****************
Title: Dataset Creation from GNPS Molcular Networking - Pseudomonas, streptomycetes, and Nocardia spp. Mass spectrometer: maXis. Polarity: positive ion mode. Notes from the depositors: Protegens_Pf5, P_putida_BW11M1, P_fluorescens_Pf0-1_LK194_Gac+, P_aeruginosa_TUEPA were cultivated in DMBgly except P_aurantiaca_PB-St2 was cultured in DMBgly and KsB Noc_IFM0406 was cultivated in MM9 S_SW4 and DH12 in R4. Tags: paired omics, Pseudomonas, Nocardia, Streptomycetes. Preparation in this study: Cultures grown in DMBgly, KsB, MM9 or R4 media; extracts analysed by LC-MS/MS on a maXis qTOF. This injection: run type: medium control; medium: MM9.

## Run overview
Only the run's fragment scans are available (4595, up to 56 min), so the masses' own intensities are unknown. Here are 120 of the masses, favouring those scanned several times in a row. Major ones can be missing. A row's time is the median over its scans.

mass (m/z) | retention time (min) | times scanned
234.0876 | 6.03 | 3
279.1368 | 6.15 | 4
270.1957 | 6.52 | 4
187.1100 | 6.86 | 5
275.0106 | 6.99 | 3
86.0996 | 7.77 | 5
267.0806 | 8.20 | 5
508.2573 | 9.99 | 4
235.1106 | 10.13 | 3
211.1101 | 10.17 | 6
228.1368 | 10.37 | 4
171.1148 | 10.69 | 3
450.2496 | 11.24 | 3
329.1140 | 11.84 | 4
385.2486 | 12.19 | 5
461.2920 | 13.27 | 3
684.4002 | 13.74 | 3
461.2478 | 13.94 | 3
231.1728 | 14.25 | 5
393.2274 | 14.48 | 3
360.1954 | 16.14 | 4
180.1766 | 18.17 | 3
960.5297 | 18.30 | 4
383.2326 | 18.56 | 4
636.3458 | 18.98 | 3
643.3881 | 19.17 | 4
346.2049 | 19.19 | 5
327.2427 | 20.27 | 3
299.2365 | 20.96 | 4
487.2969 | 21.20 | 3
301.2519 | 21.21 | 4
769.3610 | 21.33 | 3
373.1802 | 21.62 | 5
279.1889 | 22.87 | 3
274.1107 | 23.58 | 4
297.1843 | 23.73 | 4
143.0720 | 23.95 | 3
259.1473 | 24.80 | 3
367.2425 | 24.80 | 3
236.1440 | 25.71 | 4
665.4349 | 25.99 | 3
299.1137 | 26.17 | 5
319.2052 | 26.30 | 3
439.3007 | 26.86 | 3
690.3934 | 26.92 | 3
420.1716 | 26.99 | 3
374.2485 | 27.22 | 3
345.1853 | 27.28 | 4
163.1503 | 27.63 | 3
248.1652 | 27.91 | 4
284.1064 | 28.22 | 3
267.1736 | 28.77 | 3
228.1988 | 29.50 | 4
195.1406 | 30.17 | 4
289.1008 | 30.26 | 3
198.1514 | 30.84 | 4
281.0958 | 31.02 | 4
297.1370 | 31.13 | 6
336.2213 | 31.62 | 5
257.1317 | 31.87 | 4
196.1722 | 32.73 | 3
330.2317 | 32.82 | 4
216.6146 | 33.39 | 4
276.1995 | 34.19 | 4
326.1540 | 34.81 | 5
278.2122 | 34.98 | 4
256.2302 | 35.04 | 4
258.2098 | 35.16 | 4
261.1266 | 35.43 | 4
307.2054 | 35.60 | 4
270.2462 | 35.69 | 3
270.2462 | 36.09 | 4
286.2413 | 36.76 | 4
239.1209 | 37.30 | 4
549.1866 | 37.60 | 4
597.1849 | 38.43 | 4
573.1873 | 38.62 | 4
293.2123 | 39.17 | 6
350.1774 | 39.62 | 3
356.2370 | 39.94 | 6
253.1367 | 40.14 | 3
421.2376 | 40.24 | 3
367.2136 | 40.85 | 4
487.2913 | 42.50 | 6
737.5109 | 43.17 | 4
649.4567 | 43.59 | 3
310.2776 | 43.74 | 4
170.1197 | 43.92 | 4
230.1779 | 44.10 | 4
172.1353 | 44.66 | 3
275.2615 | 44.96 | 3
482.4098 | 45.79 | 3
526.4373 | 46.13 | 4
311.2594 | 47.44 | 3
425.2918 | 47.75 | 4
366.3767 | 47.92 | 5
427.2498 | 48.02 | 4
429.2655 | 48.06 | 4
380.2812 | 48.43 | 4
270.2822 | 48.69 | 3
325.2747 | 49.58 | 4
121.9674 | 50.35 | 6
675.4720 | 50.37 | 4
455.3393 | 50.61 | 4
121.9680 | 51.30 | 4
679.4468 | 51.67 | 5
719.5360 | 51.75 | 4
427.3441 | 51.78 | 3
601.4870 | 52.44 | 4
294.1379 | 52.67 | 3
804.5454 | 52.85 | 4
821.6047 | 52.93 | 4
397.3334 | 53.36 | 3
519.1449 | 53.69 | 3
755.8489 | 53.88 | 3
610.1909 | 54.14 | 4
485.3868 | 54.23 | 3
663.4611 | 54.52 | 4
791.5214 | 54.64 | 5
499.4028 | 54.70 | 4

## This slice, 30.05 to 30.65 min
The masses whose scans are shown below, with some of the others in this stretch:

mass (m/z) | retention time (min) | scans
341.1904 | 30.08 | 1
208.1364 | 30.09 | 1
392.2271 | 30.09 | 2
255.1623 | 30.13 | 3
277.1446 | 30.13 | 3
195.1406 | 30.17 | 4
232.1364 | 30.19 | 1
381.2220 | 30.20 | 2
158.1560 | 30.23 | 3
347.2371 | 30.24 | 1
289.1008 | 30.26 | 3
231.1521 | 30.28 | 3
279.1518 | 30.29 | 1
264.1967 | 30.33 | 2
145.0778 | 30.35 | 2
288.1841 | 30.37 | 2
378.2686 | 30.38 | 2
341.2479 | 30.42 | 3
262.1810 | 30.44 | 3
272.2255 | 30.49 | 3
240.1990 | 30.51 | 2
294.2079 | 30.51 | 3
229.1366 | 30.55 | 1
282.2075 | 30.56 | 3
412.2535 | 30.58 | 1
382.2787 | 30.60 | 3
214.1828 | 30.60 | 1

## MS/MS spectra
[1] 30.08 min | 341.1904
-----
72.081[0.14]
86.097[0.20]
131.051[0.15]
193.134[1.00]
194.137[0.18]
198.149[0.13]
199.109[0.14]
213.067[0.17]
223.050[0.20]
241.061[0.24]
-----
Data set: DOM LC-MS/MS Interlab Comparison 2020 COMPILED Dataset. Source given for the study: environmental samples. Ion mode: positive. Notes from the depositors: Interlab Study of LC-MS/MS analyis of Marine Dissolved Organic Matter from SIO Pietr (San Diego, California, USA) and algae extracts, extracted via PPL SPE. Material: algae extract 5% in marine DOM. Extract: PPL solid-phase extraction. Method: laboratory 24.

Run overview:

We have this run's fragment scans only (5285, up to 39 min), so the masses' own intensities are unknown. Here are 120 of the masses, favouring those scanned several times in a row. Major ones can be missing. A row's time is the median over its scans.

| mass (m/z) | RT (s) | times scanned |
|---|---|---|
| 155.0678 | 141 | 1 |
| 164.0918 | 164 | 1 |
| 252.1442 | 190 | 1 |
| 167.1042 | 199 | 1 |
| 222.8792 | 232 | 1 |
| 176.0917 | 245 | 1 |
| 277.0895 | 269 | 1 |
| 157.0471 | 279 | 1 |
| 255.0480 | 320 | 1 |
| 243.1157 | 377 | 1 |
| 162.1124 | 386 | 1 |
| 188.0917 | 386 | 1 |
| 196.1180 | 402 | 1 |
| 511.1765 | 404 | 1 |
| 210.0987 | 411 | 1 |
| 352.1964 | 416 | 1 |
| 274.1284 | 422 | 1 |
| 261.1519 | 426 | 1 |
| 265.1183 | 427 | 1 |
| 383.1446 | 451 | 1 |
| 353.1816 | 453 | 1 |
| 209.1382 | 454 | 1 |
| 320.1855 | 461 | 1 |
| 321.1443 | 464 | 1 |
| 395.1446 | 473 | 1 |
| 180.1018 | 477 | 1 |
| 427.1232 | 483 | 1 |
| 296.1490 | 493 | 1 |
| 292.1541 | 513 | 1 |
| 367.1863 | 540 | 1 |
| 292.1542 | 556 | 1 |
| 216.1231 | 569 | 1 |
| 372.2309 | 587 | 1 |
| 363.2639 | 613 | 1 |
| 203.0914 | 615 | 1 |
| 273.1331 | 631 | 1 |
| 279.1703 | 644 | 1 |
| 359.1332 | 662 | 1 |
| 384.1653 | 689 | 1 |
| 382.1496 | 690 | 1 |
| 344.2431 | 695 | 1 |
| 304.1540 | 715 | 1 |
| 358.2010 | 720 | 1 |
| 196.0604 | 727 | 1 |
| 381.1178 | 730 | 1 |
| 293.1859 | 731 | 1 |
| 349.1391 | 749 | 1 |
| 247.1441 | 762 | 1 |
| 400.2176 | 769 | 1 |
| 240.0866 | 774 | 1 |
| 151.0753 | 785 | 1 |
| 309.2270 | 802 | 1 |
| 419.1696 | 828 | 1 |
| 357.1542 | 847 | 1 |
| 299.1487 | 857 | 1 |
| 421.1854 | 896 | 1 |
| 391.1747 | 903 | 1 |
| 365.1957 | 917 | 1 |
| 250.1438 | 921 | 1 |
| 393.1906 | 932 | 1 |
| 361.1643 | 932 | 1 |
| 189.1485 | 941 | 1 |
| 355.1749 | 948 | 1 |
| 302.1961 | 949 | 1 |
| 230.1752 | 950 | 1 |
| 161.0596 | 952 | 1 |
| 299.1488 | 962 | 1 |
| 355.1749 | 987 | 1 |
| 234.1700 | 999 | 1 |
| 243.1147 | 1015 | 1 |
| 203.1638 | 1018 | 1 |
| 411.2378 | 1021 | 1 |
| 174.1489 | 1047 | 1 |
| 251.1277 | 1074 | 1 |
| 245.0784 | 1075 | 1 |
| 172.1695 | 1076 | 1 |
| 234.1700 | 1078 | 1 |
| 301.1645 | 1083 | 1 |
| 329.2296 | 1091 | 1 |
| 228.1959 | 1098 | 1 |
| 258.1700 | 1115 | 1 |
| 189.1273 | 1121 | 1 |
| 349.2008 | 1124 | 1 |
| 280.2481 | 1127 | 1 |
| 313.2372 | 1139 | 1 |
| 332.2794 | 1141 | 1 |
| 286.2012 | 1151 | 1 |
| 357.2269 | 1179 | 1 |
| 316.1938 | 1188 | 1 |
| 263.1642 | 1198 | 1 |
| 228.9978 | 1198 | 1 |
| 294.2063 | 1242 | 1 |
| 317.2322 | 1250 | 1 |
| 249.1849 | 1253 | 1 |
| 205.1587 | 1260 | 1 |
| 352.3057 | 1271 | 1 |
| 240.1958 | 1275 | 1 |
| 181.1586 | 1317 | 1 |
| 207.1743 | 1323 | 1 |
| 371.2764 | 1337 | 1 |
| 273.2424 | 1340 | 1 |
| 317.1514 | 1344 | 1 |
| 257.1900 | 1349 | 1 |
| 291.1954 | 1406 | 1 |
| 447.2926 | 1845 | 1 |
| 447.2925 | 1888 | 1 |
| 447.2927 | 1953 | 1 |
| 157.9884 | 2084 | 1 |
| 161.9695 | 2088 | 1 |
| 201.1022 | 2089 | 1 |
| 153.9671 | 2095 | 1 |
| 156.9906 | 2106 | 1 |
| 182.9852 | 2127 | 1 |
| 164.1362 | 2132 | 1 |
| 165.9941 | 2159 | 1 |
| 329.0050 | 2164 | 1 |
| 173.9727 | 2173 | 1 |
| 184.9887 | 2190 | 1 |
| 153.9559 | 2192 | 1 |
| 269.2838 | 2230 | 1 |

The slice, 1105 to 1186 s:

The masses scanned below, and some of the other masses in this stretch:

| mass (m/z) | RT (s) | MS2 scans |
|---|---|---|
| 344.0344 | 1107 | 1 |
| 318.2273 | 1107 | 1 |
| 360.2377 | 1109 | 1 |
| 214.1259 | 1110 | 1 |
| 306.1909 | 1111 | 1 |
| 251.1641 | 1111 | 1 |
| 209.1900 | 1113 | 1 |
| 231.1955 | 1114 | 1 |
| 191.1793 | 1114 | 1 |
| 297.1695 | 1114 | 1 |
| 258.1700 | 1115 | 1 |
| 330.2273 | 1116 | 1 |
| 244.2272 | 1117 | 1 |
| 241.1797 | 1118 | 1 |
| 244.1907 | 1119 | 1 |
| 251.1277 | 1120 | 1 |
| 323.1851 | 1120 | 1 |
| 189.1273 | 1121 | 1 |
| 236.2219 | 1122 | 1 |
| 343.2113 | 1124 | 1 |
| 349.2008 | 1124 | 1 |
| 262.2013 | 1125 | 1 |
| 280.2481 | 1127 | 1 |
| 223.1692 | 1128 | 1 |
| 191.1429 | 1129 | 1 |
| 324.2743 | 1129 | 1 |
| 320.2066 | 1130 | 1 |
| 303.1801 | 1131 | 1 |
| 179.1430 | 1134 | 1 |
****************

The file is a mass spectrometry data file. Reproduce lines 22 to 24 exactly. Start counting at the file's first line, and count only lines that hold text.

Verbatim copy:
461.2478 | 13.94 | 3
231.1728 | 14.25 | 5
393.2274 | 14.48 | 3